2nd grader - 1 - 1.5 hours - more if you count all the read aloud time, which I didn't in this guess

6th grader - 4.5 hours - but it could be much longer...we are diligently working on building the habit of industry. Hands-on learners are notorious dawdlers!!!

10th grader - 5 - 6 hours - this varies a lot...some days are more project driven, some days may have more formal work. Some days this number could be as much as 7 hours, but those days are probably pretty heavy on independent reading, writing for pleasure, art projects, etc., and it's hard to separate those out of the day.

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Posted: April 23 2012 at 2:25pm | IP Logged Quote lapazfarm

I have no idea anymore. I've given up on formal schooling and gone back to unschooling where I feel most at home. We read a lot, do some math once in a while, watch Mythbusters or a travel video, chat a lot, get on the internet, paint or draw, work on photography... whatever. Some days dd will get inspired to add something to one of her notebooks --history, geography, nature-- based on something we've read or seen, so we do that.
Today is a rainy day so it's 11am and both kids are still in bed curled up with a book. Works for me. I have a couple of DVD's we might watch after lunch: Beethoven Lives Upstairs, and Les Miserables.
So, the answer would be...none of the above?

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Mimip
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Posted: April 24 2012 at 9:12am | IP Logged Quote Mimip

We start with Morning basket as a family from 8:30-9:30. Then each of my kids does their "independent work". That is not that they are necessarily by themselves but really just the work that is divided by grade. I rotate between the two middle children and my oldest (who is in 6th grade) is on her own. My 6 year old usually works about an hour or so during this time and then goes to play with his little brother. We break around 12:30 for Lunch and quiet time and regroup together at 2:00 for "family school". Here we do our read alouds for Science and History as well as any Labs and history projects. We wrap up around 3:30.

I miss the days that we finished completely by noon but as you can see I really have a very laid back school "schedule". It more of a pin it around our day thing.

Oh and my oldest and I meet at least 3 times a week during that quiet time just to reevaluate how the week is going.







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mamaslearning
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Posted: April 24 2012 at 10:27am | IP Logged Quote mamaslearning

My oldest is 2nd grade. We finish before lunch and spend between 1-3 hours on our lessons. The K student usually only has about 30-40 minutes of work.

Afternoons are generally free and we visit library programs, play outside, play games, etc. This is still part of our school because they are learning, getting physical education, developing social skills, and much more. I just don't count it as our core or seated subjects.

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Erin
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Posted: April 24 2012 at 4:04pm | IP Logged Quote Erin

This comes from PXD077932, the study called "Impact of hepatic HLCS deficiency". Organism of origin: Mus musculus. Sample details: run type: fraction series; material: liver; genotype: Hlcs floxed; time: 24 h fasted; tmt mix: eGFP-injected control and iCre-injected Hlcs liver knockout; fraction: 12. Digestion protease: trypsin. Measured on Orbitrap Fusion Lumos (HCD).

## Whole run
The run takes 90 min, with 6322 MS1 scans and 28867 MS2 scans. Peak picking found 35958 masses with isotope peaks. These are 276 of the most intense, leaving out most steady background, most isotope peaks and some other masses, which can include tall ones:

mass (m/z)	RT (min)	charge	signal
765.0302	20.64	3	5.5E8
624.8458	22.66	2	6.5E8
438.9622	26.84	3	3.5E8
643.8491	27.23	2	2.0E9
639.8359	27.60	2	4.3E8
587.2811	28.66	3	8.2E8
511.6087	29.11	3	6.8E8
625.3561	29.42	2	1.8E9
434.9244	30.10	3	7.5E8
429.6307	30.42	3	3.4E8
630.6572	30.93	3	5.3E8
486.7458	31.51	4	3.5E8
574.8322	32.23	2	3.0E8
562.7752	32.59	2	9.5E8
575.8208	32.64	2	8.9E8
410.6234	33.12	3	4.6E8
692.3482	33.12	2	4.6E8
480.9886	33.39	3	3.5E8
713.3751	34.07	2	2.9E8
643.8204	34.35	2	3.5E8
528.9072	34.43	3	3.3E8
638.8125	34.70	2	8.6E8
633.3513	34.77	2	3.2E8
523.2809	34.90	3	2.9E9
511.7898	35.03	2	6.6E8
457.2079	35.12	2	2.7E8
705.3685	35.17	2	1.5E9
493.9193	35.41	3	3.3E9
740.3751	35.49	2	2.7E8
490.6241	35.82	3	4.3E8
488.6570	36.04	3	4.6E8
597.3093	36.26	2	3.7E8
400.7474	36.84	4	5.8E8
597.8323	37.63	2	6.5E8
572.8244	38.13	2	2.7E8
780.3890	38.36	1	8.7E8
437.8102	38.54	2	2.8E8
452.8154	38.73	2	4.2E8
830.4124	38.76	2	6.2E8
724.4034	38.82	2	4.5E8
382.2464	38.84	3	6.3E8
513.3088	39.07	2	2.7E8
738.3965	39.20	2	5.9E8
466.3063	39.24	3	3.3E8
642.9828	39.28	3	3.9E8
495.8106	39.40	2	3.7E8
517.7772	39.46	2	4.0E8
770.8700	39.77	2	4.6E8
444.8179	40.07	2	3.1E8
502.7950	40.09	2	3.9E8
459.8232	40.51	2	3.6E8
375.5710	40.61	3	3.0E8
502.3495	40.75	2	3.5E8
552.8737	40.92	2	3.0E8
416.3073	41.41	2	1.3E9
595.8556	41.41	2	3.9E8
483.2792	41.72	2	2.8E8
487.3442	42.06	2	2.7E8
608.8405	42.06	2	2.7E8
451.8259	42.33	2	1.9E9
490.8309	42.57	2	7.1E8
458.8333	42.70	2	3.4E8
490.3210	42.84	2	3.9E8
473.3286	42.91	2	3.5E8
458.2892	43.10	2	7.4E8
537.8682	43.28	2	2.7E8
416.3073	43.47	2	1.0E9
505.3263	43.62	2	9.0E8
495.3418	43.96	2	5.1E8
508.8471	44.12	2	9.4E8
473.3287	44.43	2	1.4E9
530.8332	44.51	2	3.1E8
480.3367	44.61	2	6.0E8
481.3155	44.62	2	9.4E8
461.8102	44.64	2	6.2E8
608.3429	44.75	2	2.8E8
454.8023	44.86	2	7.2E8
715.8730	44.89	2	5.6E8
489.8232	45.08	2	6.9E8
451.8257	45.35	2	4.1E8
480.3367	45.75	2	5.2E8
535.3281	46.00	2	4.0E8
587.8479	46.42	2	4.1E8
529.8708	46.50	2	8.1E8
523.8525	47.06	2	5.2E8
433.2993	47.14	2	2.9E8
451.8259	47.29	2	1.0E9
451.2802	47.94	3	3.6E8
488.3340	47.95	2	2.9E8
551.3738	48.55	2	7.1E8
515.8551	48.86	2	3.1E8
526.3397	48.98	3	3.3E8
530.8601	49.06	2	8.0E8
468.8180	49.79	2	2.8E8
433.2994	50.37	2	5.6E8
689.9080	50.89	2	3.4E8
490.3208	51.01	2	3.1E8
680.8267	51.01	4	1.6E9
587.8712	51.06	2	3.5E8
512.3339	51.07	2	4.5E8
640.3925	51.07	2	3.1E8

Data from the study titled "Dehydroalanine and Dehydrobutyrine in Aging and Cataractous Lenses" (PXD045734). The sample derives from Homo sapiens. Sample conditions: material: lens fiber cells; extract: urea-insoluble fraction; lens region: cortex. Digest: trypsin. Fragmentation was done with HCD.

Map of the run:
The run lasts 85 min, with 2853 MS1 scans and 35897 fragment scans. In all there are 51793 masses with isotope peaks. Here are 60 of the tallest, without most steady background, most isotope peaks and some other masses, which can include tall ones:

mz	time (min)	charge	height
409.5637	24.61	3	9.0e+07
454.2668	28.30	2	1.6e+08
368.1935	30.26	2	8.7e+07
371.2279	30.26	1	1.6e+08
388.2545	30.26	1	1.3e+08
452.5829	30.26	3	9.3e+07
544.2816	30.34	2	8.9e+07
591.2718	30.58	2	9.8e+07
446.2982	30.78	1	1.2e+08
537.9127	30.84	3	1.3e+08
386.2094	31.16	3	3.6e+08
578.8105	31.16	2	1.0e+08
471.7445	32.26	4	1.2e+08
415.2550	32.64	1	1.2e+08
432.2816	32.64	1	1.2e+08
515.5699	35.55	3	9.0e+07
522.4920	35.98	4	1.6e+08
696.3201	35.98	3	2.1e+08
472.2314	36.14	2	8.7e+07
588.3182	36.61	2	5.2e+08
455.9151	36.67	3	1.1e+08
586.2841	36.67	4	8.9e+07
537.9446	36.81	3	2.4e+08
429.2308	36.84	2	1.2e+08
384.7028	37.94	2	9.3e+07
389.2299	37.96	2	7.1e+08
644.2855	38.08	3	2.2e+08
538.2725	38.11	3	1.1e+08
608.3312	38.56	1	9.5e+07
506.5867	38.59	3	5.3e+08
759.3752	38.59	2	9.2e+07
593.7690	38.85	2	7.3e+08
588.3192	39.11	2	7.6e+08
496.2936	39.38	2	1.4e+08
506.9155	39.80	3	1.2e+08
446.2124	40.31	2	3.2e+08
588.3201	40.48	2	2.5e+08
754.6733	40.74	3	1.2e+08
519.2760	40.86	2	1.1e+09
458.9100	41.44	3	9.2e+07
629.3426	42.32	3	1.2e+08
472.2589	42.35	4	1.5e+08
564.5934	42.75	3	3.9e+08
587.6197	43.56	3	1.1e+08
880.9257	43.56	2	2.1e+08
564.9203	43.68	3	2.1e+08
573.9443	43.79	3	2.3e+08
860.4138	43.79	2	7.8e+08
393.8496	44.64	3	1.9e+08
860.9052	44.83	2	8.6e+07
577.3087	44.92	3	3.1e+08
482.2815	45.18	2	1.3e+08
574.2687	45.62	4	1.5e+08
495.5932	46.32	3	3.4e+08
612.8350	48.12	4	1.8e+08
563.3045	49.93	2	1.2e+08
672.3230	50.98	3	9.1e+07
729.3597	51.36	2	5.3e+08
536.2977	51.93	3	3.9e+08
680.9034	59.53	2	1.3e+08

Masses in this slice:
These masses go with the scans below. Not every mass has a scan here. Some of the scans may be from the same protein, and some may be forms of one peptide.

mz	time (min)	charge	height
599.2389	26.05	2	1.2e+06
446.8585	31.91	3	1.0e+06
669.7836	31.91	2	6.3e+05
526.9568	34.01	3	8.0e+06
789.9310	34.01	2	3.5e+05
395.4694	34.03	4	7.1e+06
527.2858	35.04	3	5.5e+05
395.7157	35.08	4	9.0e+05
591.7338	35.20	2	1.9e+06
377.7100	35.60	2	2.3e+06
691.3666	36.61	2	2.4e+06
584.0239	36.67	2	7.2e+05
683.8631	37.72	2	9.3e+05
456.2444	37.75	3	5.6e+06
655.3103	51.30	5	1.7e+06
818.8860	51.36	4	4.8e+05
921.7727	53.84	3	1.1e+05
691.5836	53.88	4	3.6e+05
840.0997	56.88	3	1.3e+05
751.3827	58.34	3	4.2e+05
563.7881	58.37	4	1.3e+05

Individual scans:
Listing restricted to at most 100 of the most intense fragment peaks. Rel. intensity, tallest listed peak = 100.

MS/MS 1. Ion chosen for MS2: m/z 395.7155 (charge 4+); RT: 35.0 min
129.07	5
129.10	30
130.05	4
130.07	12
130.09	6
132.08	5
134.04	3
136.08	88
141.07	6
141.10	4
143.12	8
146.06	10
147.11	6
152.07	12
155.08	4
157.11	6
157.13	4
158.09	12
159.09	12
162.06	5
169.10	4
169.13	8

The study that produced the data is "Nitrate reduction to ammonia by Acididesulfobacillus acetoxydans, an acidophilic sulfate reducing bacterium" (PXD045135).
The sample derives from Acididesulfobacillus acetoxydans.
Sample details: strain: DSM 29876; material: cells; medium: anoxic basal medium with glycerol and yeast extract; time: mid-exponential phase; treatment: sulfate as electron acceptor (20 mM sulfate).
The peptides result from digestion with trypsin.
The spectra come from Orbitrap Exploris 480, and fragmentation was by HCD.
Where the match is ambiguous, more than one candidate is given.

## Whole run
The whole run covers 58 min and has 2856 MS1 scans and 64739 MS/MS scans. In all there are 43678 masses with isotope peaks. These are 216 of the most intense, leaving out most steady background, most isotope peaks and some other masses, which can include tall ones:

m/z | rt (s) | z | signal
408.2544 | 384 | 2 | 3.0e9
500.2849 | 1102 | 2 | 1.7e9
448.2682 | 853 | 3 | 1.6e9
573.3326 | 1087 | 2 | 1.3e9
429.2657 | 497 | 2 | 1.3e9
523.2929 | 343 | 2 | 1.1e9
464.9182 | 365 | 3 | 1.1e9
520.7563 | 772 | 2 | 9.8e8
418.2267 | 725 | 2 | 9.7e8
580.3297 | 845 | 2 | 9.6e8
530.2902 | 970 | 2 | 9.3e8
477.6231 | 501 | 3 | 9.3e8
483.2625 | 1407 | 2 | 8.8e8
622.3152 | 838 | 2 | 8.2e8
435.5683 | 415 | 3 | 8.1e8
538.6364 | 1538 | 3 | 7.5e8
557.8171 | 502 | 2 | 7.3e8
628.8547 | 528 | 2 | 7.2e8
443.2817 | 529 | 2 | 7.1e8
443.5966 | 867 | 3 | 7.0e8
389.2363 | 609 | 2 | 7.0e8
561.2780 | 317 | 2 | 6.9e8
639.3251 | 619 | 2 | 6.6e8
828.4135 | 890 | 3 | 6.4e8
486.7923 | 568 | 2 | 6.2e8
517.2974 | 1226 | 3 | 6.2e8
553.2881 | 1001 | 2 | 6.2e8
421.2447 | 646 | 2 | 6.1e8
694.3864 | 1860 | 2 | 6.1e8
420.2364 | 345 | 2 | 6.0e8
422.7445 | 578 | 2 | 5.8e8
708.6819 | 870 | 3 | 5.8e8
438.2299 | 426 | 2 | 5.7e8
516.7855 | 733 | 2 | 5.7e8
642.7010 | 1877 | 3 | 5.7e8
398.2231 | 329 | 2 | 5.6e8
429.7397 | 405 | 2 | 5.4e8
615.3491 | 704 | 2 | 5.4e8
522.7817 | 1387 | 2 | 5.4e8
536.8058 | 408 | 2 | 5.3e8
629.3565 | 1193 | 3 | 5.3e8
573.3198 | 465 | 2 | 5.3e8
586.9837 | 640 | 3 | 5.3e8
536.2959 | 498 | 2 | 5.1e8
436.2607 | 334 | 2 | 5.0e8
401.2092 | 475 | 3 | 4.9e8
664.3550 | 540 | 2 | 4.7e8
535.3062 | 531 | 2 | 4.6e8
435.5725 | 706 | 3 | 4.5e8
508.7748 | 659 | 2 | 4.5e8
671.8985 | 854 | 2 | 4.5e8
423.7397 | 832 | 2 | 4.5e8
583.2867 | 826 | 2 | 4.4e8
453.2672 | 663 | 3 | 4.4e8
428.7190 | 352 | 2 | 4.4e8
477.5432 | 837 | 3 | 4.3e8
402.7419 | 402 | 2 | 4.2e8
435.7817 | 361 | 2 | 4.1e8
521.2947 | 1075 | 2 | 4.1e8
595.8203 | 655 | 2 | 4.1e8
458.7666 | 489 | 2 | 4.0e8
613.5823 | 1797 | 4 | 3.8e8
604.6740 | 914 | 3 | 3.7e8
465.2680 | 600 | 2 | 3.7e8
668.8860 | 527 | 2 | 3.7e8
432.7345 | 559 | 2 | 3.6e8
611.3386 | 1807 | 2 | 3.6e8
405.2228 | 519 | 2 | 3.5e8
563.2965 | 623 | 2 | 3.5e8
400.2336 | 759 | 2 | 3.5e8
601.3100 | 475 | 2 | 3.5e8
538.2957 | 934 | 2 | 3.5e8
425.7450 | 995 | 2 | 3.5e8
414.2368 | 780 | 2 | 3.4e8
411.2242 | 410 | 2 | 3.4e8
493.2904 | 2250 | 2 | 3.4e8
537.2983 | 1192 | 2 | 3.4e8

Our formal period currently begins about 8am and we work through till about 12.30- 1pm. My teens would focus (well mostly) for this entire period but the younger children drift in and out, dependent on when I'm available for them.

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Barbara C.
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Posted: April 25 2012 at 9:07pm | IP Logged Quote Barbara C.

My Kindergartener (really doing first grade work) is about 15 minutes per day (math or reading lesson). For first grade she'll move up to about 45-60 minutes.

My 3rd grader is set to do an hour and half; sometimes it's more like two hours depending on the whining, discipline issues, and life interruptions. My goal for 4th grade is about an hour and 45 minutes (adding fifteen minutes each school year).

Then the rest of the day is "free" more or less. That's the "unschooling" part of our eclectic homeschooling.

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Posted: April 26 2012 at 7:44am | IP Logged Quote CatholicMommy

This question has gotten me thinking - we are rather unschooly, but it's actually elementary Montessori.

My 8 year old has his work plan ("list") for the week and a general daily routine. School-wise, there are some things that must be done every single day:
piano practice
speech practice
tae-kwon-do practice
These things could take 30-45 minutes on a good day; stretched into infinity on a bad day.

But we don't really differentiate those things from the non-school things like daily chores and prayer.
And then there are the flexible school things: something with mathematics/geometry, something written, something read-aloud, something with logic/reasoning/strategy.

The other items on his work plan can be done anytime, but must be done before Friday. While he is still in the stage of needing me to work with him to choose a good balance for each day, he is taking this over more and more and I find him doing 8+ hours of school one day; and only the bare minimum of work-plan-school on another day (on those days, he has entirely followed a rabbit trail and is still "doing" school; it just doesn't get a checkmark on his work plan).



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Posted: April 26 2012 at 8:49pm | IP Logged Quote JuliaT

I can't tell you how long my two youngest school as they drift in and out throughout the day, depending on when I can work with them. My oldest-Gr.7-does formal school for about 5--6 hours.